Dan Blackledge (left), a canola oil entrepreneur, and MSU chemical engineering scientist Dennis Miller have worked together to make canola a profitable crop for Michigan farmers.

Canola processing comes to Michigan

MSU News, Jul 25 2012

Canola oil now can be processed in Michigan, thanks to help from Michigan State University researchers.

Canola, which has potential as a biofuel and cooking oil, is considered a high-value crop with seeds made up of more than 40 percent oil. When compared to soybeans, which have 18 percent oil, and corn, which has only 4 percent oil, canola stood out to MSU researchers as a key crop to help boost Michigan’s economy.

In 2008, MSU launched the Canola Project. The effort brought together farmers, biofuel production experts, and MSU professors and Extension agents to help establish Michigan as one of the nation’s canola leaders. By studying canola oil production and refinement, the initiative aims to lessen dependence on foreign oil and strengthen Michigan’s rural economies.

Working with Michigan farmers, Dennis Miller, chemical engineering scientist, and Russ Freed, crop and soil scientist, oversaw multiple test plots to find the best varieties and the best seasons to plant. Research efforts have resulted in varieties that can be grown in winter and spring.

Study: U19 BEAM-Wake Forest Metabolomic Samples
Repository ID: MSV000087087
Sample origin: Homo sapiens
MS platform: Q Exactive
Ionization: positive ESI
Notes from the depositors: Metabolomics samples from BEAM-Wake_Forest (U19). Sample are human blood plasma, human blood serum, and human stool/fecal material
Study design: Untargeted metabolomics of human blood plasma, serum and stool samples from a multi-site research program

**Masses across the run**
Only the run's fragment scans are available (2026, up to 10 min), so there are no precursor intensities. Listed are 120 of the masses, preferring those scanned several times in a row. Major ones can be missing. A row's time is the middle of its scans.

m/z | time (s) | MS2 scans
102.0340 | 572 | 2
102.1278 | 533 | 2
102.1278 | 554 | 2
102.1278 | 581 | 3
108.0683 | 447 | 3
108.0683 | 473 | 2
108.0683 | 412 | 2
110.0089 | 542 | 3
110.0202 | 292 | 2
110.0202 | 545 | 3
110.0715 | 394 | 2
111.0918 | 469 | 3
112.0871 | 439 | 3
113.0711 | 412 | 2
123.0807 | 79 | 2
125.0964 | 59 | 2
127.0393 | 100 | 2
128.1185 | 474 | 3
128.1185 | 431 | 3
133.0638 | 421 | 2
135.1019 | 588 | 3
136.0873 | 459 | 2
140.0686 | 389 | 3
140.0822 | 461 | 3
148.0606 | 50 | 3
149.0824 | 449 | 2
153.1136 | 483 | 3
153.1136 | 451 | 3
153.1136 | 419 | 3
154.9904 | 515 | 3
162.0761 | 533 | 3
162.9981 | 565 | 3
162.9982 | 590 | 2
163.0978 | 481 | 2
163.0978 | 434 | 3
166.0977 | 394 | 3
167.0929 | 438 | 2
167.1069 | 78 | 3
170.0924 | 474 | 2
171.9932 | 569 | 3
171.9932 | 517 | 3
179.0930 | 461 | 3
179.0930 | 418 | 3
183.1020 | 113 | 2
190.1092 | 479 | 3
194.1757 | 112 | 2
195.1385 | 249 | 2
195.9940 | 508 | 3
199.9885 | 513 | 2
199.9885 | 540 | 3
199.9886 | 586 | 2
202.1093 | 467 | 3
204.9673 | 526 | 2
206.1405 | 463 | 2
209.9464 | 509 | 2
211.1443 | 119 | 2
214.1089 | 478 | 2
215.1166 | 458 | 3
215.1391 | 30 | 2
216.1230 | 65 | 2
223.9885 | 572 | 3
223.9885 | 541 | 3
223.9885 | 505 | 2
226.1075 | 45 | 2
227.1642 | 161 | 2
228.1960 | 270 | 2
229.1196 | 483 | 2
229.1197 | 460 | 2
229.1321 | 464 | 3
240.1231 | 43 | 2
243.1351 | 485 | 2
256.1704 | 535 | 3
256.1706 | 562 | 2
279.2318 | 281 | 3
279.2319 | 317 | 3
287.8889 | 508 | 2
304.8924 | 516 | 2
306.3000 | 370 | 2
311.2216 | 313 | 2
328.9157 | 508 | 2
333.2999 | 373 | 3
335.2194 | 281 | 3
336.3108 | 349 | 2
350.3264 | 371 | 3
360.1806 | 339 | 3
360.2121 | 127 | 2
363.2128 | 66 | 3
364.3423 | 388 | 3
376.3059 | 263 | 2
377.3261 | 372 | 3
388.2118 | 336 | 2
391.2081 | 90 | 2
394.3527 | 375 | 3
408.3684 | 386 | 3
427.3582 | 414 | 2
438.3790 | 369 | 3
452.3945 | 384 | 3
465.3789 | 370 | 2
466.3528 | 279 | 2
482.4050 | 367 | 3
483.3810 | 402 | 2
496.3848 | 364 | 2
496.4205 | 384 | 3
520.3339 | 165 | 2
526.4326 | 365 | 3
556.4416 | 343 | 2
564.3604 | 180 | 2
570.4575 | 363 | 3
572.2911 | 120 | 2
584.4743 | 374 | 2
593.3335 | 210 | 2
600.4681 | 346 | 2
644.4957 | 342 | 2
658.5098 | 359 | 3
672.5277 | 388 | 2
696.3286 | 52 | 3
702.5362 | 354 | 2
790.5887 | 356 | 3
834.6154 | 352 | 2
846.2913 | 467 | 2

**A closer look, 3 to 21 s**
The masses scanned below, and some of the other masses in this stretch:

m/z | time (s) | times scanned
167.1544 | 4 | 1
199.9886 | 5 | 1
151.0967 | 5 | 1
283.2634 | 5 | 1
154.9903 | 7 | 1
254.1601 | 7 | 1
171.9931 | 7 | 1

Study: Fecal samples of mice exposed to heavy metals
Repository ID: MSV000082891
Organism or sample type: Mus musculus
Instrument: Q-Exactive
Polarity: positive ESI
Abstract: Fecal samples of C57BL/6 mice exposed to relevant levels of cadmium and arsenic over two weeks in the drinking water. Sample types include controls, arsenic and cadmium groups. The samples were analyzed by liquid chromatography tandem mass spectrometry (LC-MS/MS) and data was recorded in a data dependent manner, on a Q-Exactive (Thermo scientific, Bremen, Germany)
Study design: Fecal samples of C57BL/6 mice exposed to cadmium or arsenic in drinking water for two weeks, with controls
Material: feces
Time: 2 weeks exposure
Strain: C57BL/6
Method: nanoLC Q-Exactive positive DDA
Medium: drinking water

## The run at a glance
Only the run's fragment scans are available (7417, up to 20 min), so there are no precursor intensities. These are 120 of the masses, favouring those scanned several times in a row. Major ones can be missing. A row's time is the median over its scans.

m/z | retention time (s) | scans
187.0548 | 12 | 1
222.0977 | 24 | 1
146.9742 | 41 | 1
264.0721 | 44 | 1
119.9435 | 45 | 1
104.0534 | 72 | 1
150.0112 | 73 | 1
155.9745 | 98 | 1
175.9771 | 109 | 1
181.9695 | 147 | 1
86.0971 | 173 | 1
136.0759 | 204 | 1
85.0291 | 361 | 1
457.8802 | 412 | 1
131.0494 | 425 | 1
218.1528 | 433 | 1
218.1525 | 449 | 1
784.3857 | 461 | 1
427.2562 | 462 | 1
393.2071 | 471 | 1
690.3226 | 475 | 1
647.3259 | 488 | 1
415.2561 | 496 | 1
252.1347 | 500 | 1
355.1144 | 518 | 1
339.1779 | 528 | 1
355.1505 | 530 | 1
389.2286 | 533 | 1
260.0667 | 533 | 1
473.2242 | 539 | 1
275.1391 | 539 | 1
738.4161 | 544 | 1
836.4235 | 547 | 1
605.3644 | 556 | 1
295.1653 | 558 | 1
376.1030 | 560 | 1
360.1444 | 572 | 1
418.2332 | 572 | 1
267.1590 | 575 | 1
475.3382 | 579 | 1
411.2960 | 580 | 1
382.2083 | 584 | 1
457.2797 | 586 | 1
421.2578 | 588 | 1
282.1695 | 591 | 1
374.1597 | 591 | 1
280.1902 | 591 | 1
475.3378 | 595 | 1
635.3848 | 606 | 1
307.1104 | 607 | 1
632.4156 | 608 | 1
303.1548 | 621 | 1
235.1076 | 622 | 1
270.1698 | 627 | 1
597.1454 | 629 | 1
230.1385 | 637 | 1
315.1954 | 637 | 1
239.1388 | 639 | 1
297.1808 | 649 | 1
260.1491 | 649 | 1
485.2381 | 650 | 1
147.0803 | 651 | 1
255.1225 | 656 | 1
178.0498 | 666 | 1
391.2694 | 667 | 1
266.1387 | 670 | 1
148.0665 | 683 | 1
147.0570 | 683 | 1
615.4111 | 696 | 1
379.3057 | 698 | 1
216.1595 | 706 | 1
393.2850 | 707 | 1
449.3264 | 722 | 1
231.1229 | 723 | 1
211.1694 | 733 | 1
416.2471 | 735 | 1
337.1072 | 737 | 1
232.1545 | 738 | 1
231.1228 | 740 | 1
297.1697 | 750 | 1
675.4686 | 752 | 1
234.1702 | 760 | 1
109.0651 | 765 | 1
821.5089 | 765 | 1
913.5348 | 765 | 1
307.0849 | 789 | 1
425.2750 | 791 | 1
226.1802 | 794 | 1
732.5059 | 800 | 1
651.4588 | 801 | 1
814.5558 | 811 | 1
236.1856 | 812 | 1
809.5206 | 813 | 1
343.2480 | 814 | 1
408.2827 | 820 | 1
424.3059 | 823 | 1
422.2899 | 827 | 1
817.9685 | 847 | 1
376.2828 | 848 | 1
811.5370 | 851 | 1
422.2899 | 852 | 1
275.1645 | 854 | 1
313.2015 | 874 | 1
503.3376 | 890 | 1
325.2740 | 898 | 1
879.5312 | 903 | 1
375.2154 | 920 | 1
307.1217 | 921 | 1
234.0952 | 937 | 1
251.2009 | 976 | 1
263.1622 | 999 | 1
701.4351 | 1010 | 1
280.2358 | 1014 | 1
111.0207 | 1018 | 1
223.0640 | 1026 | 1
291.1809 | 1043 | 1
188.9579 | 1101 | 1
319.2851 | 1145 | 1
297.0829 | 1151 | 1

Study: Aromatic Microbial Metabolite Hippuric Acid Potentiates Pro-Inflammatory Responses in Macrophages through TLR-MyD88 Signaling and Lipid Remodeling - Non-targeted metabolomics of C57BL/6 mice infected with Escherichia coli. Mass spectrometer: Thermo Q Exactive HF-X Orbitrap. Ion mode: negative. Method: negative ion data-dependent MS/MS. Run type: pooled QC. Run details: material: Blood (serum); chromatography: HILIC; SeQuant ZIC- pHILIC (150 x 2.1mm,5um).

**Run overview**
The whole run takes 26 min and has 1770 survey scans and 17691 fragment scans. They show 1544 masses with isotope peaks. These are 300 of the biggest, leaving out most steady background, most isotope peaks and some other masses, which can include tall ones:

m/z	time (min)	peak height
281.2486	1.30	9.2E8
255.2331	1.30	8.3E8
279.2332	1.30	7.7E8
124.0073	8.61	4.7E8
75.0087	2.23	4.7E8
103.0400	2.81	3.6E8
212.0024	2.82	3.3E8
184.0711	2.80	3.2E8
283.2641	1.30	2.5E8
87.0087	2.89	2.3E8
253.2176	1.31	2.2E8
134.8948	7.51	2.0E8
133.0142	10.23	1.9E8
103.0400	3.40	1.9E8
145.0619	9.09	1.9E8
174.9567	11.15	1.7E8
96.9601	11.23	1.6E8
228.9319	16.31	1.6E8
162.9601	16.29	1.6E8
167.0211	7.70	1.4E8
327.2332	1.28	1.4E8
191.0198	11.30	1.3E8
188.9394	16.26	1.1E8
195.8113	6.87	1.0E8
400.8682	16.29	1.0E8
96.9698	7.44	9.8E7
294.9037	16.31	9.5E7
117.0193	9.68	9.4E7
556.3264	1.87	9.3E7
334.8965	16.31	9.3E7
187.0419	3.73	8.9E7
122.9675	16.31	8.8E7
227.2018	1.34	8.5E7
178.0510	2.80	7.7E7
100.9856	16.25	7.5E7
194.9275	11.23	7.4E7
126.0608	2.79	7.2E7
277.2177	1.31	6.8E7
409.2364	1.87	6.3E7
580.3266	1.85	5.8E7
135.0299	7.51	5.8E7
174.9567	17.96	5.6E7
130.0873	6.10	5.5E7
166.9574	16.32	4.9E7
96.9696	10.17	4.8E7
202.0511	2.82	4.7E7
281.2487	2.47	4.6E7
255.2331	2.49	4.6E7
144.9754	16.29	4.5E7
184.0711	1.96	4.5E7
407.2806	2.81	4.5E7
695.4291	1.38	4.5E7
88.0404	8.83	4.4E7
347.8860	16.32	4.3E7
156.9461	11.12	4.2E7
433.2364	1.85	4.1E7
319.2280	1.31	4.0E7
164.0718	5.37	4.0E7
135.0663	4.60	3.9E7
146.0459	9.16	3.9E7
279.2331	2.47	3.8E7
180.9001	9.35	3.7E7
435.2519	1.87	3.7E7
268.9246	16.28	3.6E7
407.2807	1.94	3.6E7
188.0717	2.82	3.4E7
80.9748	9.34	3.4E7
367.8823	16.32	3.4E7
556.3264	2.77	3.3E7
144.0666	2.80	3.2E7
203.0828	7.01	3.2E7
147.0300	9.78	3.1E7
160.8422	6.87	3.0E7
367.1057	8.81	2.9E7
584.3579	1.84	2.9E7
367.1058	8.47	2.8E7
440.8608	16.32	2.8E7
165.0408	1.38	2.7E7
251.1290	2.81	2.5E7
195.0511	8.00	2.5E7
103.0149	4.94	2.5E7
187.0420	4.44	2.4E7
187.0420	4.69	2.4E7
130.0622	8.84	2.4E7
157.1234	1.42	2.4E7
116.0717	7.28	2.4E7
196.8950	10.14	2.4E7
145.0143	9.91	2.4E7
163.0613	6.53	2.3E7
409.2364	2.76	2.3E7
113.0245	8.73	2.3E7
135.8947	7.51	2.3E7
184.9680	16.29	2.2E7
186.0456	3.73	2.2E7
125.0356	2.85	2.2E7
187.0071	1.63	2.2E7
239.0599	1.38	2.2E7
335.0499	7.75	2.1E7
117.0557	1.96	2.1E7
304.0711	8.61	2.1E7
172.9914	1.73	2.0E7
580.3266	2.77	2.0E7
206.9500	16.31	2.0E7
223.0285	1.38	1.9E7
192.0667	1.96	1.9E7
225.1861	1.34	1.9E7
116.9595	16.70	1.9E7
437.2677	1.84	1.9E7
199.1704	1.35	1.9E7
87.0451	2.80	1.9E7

“The MSU Canola Project’s initial focus was on growing canola for biofuels,” said Miller. “But when the cost of our oil was about $4 per gallon, we knew it was too high, so for now we have transitioned our efforts to food oil.”

Both Miller and Freed are MSU AgBioResearch scientists.

Historically, nearly all of the 1.5 billion pounds of canola cooking oil consumed in the United States have been imported. One of the challenges of producing the oil locally was the lack of a processing plant in Michigan. In 2008, MSU purchased a canola press, which can press one ton of canola per day.

Dan Blackledge, canola grower and entrepreneur from Marion, Mich., planted 120 acres of canola this year. This summer, Blackledge began marketing B&B Farms canola oil. His first pressing was small, about 50 gallons. But it represents the first offering of canola oil grown and refined in Michigan.

“I wouldn’t be growing canola today if it weren’t for MSU and the research and support they provided,” Blackledge said. “It has been and continues to be an immensely helpful partnership. The land-grant model is a beautiful thing.”

Future research efforts will focus on increasing the acreage of canola being grown in Michigan, increasing production of canola oil for cooking, and exploring options to improve the efficiency of biofuel production.